You may wonder if strength training is appropriate when you participate in another sport. For example, does strength training have a place in your training program if you are currently training for a half marathon?
Strength is the most general athletic skill we possess. Building strength is essential not only for increasing your athleticism but also for your activities of everyday life. Properly executed barbell lifts are the most efficient way to build all over strength.
Building strength will:
- Boost your metabolism and improve your insulin sensitivity. Muscle is more metabolically active and will burn more calories throughout the course of a day. More muscle means more insulin receptor cells, and increased insulin sensitivity means your body is able to more efficiently store the carbohydrates you eat.
- Lessen your chance of injury. Skeletal muscle protects your bones, tendons and ligaments. This applies to every aspect of your life, from playing sports to getting out of bed.
- Improve your cardio workouts and make everyday activities easier. Muscle is what moves your bones.
- Improve your posture. It takes strength to hold good posture, and good posture will relieve shoulder and neck pain, sciatic pain, and other common chronic back ailments.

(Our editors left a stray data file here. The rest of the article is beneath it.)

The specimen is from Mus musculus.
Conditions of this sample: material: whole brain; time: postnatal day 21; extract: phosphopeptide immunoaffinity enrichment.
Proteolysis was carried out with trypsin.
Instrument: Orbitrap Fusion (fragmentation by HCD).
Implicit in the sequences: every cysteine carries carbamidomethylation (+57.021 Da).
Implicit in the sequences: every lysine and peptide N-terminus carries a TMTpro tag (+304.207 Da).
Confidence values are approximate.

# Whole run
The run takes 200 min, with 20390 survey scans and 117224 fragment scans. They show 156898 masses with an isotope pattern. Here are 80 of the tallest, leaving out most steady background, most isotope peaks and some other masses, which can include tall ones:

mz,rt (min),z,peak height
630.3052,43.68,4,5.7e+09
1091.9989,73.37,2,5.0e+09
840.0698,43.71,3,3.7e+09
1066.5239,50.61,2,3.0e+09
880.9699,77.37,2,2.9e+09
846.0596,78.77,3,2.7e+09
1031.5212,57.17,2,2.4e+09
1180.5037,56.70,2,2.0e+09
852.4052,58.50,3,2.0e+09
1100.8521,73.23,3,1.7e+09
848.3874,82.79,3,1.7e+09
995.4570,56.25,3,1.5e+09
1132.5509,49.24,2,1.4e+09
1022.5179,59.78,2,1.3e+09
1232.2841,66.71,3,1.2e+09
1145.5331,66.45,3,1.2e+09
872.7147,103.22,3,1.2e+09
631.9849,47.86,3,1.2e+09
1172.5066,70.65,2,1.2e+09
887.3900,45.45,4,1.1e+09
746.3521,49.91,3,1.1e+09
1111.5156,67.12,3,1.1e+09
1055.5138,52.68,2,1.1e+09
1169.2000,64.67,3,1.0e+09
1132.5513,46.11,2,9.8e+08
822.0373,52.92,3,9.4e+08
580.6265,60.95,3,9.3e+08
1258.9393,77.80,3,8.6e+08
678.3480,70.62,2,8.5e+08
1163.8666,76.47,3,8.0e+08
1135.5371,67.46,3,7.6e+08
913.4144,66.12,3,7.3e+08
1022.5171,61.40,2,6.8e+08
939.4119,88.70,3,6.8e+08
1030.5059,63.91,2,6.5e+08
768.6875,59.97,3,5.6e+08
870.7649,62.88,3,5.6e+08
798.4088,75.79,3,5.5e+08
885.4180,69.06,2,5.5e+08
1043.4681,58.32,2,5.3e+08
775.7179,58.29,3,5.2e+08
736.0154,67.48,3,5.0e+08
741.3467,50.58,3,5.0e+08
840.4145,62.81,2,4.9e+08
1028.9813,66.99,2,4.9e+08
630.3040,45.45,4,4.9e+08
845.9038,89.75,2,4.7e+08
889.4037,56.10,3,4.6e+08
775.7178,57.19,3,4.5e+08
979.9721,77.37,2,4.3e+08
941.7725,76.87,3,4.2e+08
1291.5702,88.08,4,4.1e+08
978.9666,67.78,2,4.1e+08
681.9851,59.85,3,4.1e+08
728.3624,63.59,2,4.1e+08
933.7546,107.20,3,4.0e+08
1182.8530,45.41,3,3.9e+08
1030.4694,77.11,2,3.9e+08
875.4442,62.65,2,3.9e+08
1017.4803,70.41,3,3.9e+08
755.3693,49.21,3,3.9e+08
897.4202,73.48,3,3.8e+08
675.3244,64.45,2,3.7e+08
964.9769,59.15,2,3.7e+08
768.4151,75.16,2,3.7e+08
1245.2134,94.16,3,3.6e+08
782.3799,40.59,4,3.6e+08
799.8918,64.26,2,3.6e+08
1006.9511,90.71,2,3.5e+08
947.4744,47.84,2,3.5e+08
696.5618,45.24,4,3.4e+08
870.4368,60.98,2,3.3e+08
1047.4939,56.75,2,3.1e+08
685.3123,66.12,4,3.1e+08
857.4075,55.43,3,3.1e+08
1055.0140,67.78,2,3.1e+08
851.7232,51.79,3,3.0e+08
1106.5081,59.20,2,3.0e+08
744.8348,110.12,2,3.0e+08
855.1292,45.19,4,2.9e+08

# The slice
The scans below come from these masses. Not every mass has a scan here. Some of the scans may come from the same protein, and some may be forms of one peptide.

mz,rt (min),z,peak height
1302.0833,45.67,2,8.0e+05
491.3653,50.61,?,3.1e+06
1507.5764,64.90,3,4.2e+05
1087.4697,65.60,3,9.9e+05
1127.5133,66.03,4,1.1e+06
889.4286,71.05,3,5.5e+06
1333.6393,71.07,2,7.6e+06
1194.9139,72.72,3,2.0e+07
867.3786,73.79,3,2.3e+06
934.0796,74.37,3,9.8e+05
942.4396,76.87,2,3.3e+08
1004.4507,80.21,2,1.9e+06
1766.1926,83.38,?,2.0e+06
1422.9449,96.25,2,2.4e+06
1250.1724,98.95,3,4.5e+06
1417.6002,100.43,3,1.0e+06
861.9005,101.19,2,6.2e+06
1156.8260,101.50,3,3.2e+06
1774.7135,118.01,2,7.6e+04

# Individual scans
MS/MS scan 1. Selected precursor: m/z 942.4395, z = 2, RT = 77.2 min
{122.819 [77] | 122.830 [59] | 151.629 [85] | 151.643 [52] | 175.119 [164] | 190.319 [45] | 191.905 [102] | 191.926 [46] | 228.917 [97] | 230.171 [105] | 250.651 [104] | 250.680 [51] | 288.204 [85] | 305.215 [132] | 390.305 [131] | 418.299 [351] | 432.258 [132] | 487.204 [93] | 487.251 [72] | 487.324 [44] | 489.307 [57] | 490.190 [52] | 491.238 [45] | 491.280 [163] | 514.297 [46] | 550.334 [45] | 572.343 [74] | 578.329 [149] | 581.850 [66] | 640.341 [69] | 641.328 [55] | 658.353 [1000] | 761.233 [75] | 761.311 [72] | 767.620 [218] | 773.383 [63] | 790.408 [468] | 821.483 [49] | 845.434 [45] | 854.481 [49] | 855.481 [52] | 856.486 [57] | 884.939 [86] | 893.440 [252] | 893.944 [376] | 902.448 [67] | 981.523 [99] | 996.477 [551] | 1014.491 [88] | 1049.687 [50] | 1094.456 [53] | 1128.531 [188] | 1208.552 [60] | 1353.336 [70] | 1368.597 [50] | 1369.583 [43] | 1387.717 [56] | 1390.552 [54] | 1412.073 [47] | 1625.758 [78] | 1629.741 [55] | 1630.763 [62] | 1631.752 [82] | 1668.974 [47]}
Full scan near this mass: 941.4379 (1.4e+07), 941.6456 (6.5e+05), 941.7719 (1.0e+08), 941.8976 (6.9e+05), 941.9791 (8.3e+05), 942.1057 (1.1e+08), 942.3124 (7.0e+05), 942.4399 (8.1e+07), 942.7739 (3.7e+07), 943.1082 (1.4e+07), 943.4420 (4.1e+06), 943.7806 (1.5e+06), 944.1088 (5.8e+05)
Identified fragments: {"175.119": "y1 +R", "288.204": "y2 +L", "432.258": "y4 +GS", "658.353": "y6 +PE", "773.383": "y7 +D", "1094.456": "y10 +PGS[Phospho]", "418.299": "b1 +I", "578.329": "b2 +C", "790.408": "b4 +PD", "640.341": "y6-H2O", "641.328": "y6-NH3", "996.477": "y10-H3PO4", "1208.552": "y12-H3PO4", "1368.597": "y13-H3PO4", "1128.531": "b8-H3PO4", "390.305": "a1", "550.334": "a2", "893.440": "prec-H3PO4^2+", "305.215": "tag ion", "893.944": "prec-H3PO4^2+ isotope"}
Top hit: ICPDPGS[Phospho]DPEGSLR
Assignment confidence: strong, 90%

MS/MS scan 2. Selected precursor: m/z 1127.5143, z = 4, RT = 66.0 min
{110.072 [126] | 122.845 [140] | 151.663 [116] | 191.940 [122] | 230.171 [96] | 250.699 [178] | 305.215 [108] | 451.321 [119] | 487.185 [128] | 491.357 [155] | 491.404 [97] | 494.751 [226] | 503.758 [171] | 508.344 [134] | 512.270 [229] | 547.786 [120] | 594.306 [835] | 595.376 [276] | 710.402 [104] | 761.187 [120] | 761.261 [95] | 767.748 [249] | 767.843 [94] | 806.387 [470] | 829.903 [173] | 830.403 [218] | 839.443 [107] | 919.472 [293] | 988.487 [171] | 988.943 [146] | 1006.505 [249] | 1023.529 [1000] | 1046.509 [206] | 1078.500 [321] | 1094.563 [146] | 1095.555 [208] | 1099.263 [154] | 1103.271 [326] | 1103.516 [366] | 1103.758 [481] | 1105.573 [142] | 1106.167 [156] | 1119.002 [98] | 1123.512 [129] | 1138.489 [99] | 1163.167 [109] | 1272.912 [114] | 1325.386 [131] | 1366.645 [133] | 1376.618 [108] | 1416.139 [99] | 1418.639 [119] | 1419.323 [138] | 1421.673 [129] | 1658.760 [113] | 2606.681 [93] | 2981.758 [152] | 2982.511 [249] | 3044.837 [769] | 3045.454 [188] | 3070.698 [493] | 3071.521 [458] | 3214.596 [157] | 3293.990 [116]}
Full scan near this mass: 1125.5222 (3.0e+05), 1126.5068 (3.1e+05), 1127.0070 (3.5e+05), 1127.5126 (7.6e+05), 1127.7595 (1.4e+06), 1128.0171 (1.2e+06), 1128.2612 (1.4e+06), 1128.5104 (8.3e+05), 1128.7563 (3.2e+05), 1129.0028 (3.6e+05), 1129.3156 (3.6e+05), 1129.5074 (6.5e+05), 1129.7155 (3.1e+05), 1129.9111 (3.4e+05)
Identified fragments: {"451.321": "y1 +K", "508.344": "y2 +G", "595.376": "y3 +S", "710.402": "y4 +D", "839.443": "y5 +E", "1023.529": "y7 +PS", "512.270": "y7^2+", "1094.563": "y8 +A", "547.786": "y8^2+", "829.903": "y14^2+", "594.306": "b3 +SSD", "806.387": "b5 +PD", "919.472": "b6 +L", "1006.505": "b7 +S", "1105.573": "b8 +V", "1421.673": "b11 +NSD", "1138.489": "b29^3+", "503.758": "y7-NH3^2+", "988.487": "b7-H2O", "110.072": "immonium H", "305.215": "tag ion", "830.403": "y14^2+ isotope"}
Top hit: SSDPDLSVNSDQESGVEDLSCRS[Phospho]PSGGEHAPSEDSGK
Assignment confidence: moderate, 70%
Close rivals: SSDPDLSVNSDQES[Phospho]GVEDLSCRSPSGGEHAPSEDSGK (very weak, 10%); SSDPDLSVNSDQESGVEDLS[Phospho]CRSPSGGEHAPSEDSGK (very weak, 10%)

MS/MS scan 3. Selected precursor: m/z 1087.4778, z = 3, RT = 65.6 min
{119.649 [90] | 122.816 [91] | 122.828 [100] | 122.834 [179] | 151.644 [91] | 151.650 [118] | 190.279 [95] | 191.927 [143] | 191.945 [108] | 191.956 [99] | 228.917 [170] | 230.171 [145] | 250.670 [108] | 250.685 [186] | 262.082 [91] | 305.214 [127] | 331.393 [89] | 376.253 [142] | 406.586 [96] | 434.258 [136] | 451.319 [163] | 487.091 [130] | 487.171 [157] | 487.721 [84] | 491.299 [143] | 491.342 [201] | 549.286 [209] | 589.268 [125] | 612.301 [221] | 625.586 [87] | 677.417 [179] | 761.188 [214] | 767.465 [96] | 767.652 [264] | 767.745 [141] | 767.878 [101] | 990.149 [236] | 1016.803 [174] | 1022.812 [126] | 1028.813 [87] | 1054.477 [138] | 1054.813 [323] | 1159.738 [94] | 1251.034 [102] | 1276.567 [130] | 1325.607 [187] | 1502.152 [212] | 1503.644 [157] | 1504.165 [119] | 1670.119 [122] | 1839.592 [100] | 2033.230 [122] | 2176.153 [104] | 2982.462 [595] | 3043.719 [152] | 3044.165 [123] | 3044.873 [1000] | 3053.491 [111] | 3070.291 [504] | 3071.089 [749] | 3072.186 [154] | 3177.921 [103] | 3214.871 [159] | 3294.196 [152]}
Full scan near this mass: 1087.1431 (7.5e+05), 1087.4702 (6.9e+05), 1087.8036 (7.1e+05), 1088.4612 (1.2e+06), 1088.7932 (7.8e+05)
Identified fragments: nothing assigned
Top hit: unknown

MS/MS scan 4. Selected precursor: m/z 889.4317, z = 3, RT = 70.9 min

- Help you fight off the effects of sarcopenia. Starting around age 20 our bodies lose muscle mass. Postmenopausal women lose muscle mass at an even increased rate.
To dive deeper into the benefits of building muscle let’s look at running. Runners often suffer from patellofemoral pain syndrome, or runner’s knee. There is a link between runner’s knee and pelvic instability; therefore building your hip musculature can relieve your knee pain. Studies show it relieves the pain more quickly than isolated exercises to strengthen your knees. A low bar back squat, paired with the proper stretches and mobility drills, is a great exercise to strengthen your hip musculature.
The muscle you’ve built is generating more power when you run, especially running uphill, and has increased your endurance. Your run times may have even improved with less training, and in spite of some muscle weight gain. Without the knee pain you are also able to maintain a more consistent training schedule.
All good stuff! The law of specificity still applies; to get better at running you still need to run. However, weightlifting belongs in your training schedule. And of course the law of specificity applies to getting stronger, if you want to get stronger then start safely picking heavy things up.